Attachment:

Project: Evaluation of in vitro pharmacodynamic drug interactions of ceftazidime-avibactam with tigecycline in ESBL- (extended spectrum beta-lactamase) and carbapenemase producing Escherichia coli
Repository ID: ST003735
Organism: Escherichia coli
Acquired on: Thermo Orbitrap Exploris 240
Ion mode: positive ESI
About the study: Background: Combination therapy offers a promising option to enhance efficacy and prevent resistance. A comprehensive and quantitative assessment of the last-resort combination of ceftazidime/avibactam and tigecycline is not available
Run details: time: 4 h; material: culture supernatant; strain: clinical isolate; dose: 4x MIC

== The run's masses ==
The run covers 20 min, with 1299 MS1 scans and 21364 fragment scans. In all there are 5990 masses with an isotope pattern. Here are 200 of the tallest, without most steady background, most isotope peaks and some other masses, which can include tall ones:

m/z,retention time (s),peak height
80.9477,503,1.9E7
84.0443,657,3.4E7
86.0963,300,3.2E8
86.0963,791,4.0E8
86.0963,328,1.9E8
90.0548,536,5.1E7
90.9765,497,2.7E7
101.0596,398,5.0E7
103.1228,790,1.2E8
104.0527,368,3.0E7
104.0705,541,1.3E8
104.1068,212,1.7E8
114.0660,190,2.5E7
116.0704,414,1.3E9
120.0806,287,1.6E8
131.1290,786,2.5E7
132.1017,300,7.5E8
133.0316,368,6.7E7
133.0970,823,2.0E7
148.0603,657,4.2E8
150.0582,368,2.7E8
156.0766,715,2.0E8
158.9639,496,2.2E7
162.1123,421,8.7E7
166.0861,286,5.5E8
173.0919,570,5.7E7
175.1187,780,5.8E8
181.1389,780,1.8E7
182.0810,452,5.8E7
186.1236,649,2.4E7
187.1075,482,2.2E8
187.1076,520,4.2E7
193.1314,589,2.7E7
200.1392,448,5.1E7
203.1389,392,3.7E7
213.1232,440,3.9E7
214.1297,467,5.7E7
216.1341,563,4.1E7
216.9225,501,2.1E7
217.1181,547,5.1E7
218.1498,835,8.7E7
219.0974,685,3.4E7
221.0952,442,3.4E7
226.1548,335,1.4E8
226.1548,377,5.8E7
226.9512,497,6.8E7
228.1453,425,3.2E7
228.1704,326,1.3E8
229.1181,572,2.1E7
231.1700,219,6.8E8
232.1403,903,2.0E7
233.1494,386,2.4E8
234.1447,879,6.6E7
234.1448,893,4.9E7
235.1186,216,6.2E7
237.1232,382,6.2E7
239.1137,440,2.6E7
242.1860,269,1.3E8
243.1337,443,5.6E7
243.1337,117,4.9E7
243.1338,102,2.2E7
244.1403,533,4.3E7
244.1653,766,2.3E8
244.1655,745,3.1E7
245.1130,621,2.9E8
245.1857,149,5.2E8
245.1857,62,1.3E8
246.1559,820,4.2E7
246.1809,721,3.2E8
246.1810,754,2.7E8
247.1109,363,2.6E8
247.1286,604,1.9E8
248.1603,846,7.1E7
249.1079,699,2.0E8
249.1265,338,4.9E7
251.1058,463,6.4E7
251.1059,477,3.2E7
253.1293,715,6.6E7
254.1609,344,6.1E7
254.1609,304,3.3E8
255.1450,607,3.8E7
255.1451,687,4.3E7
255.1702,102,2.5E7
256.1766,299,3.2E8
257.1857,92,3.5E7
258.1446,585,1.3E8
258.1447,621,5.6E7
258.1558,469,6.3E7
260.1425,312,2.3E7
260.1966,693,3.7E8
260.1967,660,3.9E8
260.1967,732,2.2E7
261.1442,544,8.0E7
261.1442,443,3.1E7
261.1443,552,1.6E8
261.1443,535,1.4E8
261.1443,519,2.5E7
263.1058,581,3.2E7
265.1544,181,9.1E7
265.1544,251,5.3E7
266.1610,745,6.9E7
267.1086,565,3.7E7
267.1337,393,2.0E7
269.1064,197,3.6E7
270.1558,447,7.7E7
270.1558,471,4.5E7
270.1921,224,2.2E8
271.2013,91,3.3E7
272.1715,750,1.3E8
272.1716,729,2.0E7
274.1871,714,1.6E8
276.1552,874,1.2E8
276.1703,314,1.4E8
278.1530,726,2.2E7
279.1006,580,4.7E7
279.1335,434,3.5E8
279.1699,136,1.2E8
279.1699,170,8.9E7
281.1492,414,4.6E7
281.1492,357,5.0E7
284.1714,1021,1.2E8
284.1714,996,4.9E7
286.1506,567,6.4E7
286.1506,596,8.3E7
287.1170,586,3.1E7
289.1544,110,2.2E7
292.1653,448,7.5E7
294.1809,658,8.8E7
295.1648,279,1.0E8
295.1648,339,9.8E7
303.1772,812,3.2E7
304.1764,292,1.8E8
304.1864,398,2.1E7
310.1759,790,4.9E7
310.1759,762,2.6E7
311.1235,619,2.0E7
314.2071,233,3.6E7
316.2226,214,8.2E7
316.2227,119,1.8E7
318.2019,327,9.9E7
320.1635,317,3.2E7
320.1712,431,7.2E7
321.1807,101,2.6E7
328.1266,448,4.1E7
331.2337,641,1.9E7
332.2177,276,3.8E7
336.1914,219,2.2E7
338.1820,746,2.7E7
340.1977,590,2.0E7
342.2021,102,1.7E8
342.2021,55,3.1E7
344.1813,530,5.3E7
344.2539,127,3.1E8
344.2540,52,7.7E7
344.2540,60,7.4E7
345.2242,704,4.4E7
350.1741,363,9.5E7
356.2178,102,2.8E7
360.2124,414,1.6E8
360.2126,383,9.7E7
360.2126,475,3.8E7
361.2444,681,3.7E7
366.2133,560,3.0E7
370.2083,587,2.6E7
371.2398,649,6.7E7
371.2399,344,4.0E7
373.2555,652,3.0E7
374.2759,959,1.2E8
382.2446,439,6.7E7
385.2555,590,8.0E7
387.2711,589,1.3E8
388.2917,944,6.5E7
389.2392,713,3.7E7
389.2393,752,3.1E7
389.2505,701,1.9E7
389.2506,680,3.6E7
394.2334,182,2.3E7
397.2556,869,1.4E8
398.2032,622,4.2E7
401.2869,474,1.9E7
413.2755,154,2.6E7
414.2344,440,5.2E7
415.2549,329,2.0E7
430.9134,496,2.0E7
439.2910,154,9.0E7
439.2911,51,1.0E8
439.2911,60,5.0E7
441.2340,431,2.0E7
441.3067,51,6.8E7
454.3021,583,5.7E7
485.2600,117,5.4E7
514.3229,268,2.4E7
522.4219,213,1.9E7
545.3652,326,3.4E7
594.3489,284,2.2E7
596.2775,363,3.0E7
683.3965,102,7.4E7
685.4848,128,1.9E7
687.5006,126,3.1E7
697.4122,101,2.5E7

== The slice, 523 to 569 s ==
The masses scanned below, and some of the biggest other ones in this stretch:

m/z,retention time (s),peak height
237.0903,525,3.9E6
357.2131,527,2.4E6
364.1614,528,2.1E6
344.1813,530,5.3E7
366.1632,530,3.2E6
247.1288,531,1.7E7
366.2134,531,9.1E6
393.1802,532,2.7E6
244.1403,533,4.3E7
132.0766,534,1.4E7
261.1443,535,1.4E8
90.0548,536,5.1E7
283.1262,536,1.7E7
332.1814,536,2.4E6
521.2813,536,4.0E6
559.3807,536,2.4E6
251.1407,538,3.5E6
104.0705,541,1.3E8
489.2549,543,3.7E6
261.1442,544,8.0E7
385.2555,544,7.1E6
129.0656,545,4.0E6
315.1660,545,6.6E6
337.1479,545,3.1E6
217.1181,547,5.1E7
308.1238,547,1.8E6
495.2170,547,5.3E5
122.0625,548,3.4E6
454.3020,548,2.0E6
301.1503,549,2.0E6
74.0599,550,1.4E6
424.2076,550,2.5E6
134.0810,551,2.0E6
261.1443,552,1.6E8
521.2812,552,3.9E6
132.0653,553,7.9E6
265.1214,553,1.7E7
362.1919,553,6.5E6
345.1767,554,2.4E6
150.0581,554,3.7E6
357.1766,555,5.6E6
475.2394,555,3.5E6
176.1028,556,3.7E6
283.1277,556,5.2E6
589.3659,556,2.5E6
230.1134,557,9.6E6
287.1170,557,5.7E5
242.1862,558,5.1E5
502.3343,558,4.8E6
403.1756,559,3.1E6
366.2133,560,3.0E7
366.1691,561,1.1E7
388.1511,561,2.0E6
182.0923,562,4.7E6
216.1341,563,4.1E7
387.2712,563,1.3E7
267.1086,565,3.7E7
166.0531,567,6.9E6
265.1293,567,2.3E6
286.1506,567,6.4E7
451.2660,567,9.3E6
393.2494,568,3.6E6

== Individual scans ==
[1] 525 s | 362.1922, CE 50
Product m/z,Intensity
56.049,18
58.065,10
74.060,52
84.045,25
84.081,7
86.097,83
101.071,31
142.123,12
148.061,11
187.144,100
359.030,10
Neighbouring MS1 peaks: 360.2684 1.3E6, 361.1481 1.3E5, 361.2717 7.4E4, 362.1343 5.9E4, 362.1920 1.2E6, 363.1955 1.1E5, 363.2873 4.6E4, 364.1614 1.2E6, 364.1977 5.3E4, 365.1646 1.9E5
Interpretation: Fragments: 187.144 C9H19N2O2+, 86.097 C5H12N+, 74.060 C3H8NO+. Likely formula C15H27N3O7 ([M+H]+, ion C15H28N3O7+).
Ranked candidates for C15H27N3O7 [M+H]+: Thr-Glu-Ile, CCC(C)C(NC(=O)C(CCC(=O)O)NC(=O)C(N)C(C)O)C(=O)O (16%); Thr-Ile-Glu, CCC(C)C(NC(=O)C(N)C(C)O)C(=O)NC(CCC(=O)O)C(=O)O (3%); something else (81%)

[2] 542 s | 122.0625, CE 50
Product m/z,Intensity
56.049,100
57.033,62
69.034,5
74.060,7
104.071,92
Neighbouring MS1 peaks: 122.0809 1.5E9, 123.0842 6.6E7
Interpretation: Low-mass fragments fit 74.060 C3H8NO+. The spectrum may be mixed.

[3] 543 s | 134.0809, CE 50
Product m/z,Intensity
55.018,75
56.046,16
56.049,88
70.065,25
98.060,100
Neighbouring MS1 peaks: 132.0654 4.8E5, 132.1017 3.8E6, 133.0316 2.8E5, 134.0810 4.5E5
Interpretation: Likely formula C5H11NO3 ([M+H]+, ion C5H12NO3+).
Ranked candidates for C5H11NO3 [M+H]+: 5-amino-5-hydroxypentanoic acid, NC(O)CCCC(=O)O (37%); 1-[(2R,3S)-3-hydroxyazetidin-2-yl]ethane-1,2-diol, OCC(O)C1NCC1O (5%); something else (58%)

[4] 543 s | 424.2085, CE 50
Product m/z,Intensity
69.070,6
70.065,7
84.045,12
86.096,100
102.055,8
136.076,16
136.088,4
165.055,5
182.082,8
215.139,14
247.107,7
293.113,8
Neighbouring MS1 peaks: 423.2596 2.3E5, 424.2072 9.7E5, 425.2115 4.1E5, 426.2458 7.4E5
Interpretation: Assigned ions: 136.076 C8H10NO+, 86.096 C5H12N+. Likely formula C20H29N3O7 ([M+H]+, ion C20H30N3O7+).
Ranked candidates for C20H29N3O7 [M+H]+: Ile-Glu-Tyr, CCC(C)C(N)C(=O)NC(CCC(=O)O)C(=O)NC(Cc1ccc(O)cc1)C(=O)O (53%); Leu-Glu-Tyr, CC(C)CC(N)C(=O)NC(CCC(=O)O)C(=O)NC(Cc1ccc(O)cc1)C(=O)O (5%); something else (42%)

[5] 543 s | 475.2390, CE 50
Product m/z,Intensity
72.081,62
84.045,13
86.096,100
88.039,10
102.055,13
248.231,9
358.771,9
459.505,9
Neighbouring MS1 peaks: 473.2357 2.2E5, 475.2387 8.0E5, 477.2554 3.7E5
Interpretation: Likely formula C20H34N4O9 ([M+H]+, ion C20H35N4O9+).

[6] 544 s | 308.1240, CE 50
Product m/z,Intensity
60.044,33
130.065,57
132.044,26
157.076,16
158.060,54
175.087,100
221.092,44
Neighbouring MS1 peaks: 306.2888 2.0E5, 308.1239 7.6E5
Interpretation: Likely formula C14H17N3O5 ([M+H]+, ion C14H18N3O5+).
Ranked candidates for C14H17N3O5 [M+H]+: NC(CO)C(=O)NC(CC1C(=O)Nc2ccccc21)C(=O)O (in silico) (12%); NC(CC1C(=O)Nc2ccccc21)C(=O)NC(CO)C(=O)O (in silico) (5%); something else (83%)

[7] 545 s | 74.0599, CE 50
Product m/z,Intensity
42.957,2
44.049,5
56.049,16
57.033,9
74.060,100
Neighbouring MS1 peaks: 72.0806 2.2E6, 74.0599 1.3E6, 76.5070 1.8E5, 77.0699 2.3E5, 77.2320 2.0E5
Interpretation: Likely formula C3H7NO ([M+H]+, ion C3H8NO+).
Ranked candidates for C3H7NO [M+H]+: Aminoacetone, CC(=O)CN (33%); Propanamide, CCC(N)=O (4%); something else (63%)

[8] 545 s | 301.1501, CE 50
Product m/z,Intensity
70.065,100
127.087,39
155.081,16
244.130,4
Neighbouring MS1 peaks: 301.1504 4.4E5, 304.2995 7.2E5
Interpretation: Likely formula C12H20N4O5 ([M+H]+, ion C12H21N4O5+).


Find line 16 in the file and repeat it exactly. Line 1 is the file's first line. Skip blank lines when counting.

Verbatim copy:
90.0548,536,5.1E7